Tuesday, October 11, 2011
Lesbians are People Too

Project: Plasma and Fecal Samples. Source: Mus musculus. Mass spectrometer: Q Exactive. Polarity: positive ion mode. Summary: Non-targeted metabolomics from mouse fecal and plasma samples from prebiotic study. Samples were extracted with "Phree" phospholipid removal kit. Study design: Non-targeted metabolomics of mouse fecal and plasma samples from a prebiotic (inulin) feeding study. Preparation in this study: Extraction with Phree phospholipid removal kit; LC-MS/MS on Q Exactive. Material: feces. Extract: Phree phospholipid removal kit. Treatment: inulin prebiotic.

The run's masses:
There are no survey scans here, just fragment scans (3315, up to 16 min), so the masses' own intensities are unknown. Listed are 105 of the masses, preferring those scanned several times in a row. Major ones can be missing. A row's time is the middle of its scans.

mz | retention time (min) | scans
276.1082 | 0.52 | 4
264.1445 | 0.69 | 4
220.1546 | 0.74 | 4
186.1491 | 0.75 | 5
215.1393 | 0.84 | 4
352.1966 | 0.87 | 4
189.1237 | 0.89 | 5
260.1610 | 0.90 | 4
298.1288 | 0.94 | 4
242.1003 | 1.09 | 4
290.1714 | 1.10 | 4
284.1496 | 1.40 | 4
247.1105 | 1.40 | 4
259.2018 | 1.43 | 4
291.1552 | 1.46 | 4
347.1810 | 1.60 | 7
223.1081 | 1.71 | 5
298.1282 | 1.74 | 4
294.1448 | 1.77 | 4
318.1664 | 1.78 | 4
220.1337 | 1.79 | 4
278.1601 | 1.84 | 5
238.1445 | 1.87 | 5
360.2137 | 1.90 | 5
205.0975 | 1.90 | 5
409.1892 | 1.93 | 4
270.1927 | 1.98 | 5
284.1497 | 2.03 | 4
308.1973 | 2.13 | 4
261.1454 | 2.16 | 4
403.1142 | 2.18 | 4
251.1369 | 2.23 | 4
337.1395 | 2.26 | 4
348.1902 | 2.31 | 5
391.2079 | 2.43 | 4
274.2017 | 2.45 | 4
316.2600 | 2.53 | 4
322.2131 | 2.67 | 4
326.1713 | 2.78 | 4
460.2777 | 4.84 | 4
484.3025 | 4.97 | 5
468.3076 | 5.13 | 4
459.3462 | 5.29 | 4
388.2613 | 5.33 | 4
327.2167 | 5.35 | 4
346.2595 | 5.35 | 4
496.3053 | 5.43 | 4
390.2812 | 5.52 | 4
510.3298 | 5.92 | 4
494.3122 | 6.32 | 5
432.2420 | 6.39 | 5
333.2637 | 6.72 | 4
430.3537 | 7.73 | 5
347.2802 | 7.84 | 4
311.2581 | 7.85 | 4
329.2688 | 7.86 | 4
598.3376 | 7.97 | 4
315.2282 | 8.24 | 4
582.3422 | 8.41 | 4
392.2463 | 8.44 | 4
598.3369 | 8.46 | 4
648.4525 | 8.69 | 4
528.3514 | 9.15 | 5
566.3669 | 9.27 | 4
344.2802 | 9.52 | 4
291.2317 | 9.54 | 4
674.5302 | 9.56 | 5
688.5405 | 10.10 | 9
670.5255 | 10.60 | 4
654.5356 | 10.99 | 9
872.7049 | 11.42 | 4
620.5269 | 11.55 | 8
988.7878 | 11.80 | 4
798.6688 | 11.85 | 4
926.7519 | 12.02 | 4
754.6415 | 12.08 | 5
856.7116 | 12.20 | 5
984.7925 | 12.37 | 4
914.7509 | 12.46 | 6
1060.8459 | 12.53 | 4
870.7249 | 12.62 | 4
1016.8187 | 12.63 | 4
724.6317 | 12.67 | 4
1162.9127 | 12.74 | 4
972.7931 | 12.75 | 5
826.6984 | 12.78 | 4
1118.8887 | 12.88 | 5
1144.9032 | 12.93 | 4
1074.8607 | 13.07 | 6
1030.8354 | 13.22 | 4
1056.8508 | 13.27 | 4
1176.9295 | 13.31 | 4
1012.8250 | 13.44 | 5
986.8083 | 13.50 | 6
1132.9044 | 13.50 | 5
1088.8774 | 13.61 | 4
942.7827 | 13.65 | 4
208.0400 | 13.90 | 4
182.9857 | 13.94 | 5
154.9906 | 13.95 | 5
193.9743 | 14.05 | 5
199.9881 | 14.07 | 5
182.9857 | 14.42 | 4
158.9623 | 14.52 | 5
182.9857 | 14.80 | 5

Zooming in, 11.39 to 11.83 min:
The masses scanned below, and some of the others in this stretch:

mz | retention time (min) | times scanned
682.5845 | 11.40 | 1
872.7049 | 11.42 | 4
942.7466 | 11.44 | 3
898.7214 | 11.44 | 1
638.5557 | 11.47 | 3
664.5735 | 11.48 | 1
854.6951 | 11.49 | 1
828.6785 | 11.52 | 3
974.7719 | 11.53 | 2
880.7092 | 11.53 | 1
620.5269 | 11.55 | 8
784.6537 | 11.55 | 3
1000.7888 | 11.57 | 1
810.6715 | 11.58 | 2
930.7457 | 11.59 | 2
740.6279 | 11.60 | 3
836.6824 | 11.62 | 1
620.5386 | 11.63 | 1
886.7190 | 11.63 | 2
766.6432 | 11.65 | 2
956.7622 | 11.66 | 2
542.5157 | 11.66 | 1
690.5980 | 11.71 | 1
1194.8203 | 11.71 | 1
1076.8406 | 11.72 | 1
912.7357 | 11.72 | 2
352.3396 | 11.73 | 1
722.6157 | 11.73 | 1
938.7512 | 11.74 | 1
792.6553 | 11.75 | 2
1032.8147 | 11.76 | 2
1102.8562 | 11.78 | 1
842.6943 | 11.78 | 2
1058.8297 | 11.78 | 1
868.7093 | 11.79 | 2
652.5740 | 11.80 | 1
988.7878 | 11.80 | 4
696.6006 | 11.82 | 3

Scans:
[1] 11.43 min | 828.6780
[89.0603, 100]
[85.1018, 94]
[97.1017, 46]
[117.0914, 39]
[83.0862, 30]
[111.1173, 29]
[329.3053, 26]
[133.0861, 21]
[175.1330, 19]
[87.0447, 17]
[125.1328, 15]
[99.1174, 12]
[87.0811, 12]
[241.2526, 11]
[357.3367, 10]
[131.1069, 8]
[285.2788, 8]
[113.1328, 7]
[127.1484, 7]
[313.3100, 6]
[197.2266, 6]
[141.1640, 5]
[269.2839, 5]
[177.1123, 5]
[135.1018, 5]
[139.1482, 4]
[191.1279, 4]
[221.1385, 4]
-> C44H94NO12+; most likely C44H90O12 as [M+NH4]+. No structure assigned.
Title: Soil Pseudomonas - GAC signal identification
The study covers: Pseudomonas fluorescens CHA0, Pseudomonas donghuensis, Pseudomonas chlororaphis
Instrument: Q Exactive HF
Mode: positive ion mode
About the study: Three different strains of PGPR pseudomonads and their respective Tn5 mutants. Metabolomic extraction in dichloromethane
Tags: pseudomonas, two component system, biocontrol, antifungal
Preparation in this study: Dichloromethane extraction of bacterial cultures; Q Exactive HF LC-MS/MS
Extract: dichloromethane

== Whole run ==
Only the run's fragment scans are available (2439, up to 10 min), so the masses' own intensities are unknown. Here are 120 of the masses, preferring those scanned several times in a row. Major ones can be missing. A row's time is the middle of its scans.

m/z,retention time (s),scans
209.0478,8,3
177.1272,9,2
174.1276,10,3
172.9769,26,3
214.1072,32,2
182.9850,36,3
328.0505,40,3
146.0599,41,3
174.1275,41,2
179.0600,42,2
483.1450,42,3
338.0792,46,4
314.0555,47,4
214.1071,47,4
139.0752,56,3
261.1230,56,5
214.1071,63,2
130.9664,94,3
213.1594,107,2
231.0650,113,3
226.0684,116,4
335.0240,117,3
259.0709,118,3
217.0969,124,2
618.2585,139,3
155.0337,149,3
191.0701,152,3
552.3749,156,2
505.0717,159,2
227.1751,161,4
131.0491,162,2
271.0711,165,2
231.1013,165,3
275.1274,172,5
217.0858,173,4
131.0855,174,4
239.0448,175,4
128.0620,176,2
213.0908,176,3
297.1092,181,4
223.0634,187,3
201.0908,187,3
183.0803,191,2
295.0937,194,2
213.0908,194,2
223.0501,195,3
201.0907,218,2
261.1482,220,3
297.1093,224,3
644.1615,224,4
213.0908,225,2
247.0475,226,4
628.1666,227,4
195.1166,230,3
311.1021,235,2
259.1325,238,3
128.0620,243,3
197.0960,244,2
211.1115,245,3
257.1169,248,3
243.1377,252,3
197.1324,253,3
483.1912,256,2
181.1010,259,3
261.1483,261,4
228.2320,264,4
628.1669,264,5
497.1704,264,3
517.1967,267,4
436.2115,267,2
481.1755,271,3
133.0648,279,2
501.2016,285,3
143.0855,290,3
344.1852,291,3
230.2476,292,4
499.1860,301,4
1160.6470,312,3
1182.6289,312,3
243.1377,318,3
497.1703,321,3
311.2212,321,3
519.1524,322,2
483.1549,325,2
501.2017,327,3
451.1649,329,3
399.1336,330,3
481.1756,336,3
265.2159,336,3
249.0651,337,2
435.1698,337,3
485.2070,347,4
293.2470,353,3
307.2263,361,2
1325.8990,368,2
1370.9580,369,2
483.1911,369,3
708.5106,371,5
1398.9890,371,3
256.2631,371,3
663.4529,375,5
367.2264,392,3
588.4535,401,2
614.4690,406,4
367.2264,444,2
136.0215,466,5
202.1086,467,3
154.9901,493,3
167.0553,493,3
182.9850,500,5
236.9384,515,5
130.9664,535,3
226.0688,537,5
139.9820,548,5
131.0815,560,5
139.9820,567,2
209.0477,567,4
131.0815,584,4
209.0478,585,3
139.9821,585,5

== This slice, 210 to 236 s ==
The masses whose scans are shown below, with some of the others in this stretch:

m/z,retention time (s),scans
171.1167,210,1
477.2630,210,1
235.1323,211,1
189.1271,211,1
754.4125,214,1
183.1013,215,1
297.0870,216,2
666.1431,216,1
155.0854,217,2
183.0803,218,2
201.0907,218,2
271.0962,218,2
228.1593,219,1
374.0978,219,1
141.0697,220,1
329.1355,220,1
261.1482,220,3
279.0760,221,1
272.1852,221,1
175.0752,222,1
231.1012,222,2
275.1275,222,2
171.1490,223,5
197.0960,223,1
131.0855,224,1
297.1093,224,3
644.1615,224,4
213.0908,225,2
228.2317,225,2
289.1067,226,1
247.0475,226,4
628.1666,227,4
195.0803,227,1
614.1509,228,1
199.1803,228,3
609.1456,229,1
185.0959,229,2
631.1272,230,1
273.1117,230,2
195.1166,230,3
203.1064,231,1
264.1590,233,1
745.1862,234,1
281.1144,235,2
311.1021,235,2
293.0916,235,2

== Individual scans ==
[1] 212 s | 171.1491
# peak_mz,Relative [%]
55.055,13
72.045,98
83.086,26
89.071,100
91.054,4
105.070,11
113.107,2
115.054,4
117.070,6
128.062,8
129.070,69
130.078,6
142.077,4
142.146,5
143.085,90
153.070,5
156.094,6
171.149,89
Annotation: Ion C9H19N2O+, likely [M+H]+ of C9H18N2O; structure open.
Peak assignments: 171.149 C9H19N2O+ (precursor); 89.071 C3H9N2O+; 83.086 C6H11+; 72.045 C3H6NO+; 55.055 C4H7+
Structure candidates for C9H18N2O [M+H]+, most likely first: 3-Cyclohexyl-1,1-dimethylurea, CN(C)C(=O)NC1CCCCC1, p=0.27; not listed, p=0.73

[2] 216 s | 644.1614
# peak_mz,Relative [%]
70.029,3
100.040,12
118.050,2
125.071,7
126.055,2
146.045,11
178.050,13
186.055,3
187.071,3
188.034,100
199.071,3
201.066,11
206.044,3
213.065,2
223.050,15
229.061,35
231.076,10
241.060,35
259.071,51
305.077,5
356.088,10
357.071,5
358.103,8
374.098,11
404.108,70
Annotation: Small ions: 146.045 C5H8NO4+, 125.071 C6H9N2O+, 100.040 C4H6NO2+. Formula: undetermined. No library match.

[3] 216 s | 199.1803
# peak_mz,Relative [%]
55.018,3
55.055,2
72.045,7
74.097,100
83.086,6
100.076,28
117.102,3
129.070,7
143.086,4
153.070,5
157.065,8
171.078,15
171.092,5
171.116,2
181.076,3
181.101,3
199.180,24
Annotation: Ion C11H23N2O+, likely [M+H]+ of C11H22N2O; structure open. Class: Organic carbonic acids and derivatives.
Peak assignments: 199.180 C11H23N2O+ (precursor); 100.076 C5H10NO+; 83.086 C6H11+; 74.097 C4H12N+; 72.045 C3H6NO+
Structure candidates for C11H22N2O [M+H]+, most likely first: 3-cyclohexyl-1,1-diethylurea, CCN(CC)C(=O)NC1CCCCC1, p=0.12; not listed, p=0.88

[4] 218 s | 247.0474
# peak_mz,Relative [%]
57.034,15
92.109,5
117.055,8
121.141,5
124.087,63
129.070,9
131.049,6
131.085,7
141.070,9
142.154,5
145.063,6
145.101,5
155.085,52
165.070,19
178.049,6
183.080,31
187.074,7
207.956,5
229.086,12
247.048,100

Xena the Warrior Princess was one of the few female driven, action TV shows that addressed the issue of homosexuality, specifically lesbianism in a more in depth manner than a "very special episode" dedicated to tolerance and character building that is never mentioned in any subsequent episode. No, in fact the lesbian subtext in Xena is so overt that no one was surprised when a few of their adventures culminated in a kiss. Throughout their adventures Xena and her sidekick Gabrielle won the admiration of millions in such a way that gave even the most staunch heteronormist butterflies. As followers of the series may know Xena originally took place in a fantastic Hellenistic world with Greek gods, warring tribes and amazons, very similar to another pseudo Hellenistic crime fighting amazon named Wonder Woman. The main differences between the two are 1. The avoidance of homosexual issues in Wonder Woman, and 2. The relationship between Xena and Gabrille vs Wonder Woman and Etta Candy. In the beginning of the Xena series, Gabrielle is a naive farm girl and fan girl but soon grows into a warrior princess in her own right. Etta Candy on the other hand starts of as a relatively unimportant comic relief character and, although she gains some character depth in newer interpretations of Wonder Woman, never quite matches her in importance. In her universe, Wonder Woman has no equal, no partner in crime that the audience can really bond with through each adventure. In Xena, Gabrielle becomes a sort of audience surrogate, starting off the series ignorant and progresses with us to the final stage of warrior. It is this deeply seeded connection, that we watch grow throughout the years that makes the relationship between Xena and Gabrielle possible. It wasn't just a throwaway couple never to be seen again. It was an embodiment of the audience's admiration of Xena. In Wonder Woman, the closest we get to this dynamic is Steve Trevor whose damsel is distress shtick becomes stale after a few adventures. If looked at this way, it is easy to see why lesbianism may not have been addressed in Wonder Woman. There simply was no tasteful way to do it.